Design IdeasWalls & Ceilings

Create a Turn-of-the-Century Look With Metal Ceilings

Pressed metal was widely used in the late 1800s and early 1900s to decorate ceilings and walls as well as exteriors such as store fronts, awnings, marquises and building cornices. Painted stamped tin ceiling panels were most common, but panels made of brass and copper were also used for more impressive effects.

A variety of traditional and new decorative metal ceiling products are now available for residential as well as commercial use. Not only are all the great old designs still here to recreate a turn-of-the-century feeling, but there are also many new ones in a wide variety of styles and materials for bold, contemporary looks.

Metal ceilings are popular for many reasons. They are longer lasting and more easily maintained than other materials; they won’t crack, peel, flake, or drop chunks on the floor; they are richly ornamental and decorative; and there is a far greater variety of styles than almost any other type of ceiling. They serve also serve a variety of practical functions, including sound absorption, sanitation, beautification and security.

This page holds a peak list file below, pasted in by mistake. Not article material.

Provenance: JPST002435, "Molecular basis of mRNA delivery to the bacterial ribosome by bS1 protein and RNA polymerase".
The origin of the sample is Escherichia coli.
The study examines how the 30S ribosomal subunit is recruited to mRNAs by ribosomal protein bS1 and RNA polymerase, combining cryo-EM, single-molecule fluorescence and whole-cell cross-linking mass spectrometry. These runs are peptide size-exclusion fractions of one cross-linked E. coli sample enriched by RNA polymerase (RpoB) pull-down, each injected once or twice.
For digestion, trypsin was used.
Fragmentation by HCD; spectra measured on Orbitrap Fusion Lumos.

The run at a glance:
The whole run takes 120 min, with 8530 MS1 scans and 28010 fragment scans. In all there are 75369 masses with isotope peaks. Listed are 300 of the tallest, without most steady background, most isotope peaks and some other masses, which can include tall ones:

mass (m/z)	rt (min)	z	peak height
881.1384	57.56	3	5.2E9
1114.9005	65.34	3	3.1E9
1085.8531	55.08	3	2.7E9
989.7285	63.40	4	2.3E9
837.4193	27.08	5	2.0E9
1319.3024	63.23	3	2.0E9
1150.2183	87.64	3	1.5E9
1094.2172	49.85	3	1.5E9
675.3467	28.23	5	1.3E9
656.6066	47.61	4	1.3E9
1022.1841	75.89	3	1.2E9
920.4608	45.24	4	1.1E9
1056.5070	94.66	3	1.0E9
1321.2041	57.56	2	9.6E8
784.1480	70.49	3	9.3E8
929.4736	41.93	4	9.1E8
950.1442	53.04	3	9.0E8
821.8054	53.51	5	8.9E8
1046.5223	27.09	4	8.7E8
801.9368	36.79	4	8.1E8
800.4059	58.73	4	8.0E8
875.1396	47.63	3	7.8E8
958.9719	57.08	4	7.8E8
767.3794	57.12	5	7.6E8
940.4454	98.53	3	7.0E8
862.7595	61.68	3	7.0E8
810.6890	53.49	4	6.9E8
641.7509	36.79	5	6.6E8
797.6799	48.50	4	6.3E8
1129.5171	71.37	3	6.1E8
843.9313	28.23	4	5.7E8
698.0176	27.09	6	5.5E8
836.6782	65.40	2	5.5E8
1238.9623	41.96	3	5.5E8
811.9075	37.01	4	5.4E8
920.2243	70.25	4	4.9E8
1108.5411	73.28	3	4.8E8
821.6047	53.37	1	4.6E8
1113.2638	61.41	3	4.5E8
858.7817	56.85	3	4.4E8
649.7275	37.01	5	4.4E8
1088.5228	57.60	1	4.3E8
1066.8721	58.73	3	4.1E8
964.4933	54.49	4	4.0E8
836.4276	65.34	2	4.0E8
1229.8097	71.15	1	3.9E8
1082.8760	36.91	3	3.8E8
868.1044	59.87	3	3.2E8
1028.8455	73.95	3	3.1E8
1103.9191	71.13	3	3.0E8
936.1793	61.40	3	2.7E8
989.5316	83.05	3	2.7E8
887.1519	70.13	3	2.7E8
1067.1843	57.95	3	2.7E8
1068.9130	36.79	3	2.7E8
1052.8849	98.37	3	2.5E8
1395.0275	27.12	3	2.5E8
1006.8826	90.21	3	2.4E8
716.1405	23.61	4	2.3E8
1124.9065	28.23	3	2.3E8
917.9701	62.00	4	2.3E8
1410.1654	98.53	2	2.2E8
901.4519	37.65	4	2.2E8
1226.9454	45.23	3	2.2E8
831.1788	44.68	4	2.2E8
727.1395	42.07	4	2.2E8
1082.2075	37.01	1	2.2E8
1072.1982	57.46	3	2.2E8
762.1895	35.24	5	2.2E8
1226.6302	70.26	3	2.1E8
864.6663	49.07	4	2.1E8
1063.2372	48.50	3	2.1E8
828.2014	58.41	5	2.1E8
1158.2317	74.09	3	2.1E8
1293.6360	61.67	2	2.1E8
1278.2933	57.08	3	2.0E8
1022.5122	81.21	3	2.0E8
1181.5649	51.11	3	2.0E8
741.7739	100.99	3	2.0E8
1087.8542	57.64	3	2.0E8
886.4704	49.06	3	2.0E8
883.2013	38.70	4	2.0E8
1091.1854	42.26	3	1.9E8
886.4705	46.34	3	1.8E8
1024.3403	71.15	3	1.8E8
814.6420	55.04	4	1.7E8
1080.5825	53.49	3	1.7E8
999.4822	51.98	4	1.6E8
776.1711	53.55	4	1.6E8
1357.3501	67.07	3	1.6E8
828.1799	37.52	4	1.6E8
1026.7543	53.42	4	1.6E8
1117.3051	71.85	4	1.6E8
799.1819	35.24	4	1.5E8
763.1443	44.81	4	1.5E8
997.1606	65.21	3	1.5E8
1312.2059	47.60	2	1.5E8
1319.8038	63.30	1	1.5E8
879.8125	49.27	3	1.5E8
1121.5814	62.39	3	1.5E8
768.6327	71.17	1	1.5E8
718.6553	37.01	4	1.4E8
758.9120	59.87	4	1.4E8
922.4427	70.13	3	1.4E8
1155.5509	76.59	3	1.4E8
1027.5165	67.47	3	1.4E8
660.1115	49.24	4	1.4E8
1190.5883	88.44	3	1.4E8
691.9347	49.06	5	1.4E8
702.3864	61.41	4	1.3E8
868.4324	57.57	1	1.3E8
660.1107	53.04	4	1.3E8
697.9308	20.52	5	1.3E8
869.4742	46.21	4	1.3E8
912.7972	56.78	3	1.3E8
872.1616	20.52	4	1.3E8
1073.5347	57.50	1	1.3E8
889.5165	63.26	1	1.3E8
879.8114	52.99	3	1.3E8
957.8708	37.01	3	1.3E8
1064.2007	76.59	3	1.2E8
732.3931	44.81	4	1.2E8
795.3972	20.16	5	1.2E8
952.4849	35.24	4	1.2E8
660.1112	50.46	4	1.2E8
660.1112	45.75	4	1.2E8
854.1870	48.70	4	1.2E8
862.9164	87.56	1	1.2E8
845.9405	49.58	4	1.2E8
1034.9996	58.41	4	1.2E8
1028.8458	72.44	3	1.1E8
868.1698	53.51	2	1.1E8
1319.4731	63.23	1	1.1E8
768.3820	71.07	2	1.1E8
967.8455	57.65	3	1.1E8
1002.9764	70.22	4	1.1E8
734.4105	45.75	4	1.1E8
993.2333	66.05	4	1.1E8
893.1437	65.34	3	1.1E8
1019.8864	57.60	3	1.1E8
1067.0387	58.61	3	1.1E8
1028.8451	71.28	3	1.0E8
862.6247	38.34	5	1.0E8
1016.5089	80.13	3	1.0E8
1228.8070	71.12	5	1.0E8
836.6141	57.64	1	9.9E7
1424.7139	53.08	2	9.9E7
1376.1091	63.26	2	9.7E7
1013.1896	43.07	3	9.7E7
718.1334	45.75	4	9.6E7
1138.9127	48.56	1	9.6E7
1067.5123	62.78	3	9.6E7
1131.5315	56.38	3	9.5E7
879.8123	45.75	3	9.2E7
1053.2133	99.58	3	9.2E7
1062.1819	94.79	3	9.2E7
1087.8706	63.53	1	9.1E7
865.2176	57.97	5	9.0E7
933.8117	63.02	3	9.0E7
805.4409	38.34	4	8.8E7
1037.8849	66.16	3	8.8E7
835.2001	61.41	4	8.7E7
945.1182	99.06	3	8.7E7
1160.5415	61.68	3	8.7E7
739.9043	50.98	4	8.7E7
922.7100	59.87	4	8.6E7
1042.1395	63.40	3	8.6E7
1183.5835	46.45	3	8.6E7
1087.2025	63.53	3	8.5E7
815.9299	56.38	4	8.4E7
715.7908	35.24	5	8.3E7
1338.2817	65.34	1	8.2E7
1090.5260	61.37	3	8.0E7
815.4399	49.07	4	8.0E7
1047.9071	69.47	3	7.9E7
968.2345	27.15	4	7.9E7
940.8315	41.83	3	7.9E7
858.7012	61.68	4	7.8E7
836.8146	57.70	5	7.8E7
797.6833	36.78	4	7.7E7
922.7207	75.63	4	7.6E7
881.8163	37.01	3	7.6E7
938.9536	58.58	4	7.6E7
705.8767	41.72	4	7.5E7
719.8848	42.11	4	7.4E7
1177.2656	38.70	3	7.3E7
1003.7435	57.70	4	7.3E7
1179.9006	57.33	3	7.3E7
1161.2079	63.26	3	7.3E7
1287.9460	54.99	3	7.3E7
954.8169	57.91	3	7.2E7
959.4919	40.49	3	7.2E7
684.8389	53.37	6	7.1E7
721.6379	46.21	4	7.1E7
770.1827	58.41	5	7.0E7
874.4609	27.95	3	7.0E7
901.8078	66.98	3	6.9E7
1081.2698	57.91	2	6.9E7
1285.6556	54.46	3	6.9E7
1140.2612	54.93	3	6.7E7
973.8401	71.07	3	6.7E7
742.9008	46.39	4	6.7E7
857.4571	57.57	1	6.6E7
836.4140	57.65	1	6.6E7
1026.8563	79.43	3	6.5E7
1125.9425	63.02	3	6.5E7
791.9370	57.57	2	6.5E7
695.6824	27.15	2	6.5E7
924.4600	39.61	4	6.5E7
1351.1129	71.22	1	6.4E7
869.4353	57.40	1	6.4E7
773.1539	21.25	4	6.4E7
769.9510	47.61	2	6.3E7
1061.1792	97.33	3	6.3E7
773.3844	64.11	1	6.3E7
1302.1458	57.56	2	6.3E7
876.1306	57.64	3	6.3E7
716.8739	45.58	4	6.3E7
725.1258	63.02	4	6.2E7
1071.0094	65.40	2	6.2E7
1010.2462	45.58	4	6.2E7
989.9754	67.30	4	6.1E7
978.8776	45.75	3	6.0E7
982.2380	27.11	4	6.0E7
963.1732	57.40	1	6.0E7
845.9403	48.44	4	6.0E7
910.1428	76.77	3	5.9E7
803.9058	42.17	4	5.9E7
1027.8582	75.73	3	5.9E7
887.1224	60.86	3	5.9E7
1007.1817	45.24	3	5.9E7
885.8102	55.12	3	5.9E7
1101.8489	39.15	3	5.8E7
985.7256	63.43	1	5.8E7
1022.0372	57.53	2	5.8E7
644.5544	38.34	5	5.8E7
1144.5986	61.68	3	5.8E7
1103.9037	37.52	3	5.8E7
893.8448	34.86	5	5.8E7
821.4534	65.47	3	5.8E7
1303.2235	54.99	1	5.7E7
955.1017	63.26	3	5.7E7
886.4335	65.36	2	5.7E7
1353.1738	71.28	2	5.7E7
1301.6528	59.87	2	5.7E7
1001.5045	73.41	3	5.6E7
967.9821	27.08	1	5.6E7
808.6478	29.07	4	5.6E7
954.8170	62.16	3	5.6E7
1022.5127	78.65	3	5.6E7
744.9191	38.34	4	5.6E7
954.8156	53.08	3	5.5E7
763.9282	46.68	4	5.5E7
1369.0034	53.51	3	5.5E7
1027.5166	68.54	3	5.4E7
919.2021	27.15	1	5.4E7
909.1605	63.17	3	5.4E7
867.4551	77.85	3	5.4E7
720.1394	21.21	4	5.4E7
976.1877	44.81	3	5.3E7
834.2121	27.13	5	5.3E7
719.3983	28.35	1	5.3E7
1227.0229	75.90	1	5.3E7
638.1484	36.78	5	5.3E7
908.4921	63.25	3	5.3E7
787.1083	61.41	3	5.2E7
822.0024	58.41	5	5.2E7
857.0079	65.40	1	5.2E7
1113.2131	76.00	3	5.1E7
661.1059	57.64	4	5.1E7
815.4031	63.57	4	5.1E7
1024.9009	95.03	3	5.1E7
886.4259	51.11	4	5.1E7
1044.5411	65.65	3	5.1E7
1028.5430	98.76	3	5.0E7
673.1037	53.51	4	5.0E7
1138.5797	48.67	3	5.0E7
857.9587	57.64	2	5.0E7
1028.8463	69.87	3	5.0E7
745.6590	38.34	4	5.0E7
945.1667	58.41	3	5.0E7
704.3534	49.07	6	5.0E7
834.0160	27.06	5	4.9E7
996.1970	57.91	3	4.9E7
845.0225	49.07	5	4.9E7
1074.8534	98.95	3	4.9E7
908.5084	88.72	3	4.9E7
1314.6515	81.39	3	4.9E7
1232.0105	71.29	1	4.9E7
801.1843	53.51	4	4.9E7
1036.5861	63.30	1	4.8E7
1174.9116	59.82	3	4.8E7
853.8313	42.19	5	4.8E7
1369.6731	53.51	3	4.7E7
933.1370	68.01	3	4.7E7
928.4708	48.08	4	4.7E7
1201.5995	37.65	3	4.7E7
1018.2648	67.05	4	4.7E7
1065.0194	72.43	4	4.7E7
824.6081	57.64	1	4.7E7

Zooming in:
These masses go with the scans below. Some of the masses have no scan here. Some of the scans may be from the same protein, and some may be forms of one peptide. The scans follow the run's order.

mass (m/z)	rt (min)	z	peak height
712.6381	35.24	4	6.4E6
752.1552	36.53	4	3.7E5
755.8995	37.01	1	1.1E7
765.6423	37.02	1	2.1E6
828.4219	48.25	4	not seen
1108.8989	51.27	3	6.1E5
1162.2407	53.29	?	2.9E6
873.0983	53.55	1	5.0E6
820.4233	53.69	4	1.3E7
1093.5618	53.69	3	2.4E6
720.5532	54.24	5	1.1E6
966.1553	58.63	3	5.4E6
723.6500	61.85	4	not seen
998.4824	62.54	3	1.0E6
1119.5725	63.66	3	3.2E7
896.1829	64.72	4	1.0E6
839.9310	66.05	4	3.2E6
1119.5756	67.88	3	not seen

Ceiling panels come in a variety of patterns, colors, sizes and finishes, including tin, steel, aluminum, copper, brass, chrome, and powder coated finishes to harmonize with any design scheme. Side walls and wainscotting plates and accessories such as moldings, cornices, coves and miters are also available. Decorative metal panels offer a great alternative for back splashes or behind wood stoves.

Traditional stamped metal ceilings are constructed by nailing panels directly to ceilings while modern techniques suspend panels from grids. Many panels are designed to install easily onto standard suspension systems in new construction or existing grid for remodeling projects. Concealed grid systems can recreate a traditional stamped look as well as many contemporary looks, such as cell panel ceilings.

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